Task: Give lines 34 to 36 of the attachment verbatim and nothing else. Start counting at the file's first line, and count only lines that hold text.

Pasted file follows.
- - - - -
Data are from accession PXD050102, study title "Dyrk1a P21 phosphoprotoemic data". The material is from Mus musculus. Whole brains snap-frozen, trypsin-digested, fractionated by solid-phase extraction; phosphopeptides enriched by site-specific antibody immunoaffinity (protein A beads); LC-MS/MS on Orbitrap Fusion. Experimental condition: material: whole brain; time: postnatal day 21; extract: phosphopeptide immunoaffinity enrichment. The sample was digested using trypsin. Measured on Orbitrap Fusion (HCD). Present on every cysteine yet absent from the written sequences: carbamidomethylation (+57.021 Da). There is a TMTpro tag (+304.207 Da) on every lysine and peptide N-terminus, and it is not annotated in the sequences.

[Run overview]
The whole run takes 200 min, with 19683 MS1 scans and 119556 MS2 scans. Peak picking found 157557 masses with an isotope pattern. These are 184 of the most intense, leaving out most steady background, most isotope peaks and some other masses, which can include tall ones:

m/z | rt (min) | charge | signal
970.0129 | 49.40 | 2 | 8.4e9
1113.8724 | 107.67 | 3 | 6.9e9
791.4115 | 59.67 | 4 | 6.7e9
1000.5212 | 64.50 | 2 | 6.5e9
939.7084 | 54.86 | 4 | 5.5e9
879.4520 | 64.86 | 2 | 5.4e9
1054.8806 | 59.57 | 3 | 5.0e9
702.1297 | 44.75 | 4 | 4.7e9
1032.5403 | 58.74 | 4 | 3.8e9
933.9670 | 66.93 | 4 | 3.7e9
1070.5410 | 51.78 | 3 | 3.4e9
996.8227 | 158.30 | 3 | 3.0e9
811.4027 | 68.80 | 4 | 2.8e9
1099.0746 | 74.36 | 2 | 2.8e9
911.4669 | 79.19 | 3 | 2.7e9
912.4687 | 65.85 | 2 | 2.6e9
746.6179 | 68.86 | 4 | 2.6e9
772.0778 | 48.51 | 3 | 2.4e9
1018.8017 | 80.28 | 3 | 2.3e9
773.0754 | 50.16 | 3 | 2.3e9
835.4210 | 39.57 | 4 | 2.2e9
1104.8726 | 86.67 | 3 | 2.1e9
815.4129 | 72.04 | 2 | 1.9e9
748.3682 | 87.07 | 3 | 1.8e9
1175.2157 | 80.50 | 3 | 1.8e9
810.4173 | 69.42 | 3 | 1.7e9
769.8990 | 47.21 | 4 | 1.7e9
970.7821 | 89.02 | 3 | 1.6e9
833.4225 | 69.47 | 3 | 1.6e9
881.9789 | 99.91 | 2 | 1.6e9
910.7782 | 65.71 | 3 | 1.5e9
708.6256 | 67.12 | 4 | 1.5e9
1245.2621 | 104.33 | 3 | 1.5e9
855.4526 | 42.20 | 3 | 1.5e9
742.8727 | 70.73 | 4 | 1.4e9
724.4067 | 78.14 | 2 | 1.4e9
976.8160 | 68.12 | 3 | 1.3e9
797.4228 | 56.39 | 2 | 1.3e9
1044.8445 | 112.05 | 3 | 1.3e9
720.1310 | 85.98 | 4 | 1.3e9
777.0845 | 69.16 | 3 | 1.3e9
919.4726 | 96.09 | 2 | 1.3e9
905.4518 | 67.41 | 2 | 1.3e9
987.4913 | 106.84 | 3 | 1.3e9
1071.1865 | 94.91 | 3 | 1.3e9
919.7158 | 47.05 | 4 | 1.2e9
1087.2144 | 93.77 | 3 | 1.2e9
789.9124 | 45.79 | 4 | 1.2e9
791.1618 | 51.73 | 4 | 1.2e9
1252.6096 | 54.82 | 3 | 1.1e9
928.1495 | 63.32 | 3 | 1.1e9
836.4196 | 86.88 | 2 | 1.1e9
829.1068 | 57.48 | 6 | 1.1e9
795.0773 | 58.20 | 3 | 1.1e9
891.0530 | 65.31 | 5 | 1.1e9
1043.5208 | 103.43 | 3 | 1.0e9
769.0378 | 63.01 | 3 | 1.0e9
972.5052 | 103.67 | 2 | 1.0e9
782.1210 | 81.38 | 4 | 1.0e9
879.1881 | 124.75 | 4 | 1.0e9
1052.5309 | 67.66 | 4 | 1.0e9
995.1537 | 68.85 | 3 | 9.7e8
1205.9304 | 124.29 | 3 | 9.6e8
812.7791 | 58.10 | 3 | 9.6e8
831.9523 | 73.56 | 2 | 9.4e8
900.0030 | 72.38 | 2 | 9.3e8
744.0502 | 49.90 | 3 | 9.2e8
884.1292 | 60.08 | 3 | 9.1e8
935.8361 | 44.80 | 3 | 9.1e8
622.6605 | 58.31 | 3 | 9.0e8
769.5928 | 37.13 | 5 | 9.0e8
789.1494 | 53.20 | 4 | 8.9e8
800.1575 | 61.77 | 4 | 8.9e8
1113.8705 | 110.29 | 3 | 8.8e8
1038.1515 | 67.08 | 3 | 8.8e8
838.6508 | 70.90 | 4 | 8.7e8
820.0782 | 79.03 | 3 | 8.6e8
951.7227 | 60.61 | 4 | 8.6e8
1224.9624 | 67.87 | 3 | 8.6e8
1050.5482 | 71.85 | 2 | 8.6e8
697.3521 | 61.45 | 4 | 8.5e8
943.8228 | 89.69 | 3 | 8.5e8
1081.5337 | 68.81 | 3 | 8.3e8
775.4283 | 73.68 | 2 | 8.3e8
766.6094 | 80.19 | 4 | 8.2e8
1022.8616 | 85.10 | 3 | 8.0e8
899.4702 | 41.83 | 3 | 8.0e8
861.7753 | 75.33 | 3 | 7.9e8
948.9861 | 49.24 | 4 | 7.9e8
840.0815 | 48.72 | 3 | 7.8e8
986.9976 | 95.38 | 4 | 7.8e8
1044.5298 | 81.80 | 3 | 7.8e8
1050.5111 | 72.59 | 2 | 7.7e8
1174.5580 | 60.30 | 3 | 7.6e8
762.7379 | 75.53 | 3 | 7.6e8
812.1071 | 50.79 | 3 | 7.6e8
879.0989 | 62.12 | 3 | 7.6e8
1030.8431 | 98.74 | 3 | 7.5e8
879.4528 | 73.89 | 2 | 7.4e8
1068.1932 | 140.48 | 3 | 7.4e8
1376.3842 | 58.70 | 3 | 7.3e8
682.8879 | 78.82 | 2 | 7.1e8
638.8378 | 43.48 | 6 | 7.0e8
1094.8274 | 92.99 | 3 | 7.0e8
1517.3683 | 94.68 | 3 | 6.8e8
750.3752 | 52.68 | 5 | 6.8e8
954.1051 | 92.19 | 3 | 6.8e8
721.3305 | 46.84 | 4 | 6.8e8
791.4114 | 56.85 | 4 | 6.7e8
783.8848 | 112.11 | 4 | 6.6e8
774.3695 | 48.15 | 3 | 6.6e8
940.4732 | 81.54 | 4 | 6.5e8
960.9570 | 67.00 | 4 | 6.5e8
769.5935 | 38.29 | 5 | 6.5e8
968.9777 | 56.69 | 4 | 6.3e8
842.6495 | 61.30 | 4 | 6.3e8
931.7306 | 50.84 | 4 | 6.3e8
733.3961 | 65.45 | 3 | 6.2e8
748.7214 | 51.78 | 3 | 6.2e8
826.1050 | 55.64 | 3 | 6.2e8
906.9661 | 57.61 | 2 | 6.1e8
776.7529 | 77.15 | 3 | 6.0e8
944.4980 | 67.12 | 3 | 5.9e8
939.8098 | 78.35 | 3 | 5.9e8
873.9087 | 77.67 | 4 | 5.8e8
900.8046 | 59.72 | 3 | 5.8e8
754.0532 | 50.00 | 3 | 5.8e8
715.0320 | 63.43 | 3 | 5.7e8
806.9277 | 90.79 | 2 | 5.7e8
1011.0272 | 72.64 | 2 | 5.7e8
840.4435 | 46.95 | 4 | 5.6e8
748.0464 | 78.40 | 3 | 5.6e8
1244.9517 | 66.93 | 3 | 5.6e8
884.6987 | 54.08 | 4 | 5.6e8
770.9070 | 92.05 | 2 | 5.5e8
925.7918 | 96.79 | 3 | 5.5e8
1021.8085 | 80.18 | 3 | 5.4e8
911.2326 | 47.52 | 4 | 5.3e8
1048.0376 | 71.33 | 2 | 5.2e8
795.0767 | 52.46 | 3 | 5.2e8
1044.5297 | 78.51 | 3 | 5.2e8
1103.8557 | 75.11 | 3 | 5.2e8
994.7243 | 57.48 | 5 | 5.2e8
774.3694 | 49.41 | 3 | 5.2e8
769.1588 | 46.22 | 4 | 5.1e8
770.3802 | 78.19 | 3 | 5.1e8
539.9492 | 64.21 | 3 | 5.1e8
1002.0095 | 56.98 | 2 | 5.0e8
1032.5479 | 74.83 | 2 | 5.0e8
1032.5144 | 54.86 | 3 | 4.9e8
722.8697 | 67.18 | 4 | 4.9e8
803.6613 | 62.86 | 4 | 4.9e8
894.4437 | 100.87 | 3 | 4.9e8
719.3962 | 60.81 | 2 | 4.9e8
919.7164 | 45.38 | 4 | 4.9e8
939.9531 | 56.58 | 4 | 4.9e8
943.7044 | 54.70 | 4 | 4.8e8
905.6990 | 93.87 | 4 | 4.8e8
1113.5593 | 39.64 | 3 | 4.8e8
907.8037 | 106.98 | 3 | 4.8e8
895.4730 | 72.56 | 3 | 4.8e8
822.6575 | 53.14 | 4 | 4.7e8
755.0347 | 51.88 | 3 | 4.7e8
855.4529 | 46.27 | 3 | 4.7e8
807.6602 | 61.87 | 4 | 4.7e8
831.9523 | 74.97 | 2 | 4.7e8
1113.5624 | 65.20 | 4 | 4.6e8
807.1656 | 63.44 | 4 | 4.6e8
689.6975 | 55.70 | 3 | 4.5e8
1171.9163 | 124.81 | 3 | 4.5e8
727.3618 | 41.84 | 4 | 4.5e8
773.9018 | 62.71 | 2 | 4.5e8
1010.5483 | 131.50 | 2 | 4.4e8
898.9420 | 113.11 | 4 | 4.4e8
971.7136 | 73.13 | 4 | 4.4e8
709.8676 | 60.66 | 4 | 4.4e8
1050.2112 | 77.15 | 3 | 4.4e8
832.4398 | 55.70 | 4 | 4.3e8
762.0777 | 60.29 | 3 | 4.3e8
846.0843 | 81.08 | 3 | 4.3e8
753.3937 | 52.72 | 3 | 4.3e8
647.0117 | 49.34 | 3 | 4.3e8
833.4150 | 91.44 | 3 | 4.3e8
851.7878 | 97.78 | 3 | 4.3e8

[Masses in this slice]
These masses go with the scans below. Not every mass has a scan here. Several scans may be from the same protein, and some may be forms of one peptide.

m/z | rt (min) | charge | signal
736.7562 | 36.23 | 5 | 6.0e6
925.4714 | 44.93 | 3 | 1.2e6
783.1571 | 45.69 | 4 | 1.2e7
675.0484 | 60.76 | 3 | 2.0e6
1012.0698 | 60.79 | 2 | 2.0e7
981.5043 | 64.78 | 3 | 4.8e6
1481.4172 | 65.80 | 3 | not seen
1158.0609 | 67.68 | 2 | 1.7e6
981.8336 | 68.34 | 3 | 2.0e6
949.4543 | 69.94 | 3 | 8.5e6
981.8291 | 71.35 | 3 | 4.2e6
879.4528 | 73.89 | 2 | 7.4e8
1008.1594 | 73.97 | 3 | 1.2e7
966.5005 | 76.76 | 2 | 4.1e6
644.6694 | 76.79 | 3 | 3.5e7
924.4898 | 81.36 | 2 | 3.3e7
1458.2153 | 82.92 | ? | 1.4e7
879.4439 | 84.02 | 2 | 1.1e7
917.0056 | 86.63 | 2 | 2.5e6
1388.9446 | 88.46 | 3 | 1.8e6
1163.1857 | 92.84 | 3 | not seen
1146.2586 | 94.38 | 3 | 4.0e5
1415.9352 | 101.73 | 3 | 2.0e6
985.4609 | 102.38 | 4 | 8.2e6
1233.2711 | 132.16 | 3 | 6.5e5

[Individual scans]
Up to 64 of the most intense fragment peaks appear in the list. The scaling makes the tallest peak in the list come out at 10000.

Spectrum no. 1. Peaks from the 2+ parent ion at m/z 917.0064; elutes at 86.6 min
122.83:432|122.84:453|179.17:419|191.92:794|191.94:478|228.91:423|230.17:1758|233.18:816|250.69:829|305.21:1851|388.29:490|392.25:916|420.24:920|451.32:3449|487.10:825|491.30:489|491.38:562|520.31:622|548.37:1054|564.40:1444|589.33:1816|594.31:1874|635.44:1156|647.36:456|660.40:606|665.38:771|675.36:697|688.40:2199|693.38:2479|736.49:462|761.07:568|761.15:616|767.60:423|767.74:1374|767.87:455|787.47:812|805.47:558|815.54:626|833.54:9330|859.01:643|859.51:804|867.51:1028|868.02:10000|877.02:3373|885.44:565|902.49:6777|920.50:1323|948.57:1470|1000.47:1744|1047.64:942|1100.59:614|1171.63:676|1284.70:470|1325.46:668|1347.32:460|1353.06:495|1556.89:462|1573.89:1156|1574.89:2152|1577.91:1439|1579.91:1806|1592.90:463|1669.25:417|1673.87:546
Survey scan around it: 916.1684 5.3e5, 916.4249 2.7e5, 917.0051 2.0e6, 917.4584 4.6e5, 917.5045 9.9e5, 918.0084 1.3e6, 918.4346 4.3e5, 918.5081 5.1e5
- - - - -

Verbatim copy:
881.9789 | 99.91 | 2 | 1.6e9
910.7782 | 65.71 | 3 | 1.5e9
708.6256 | 67.12 | 4 | 1.5e9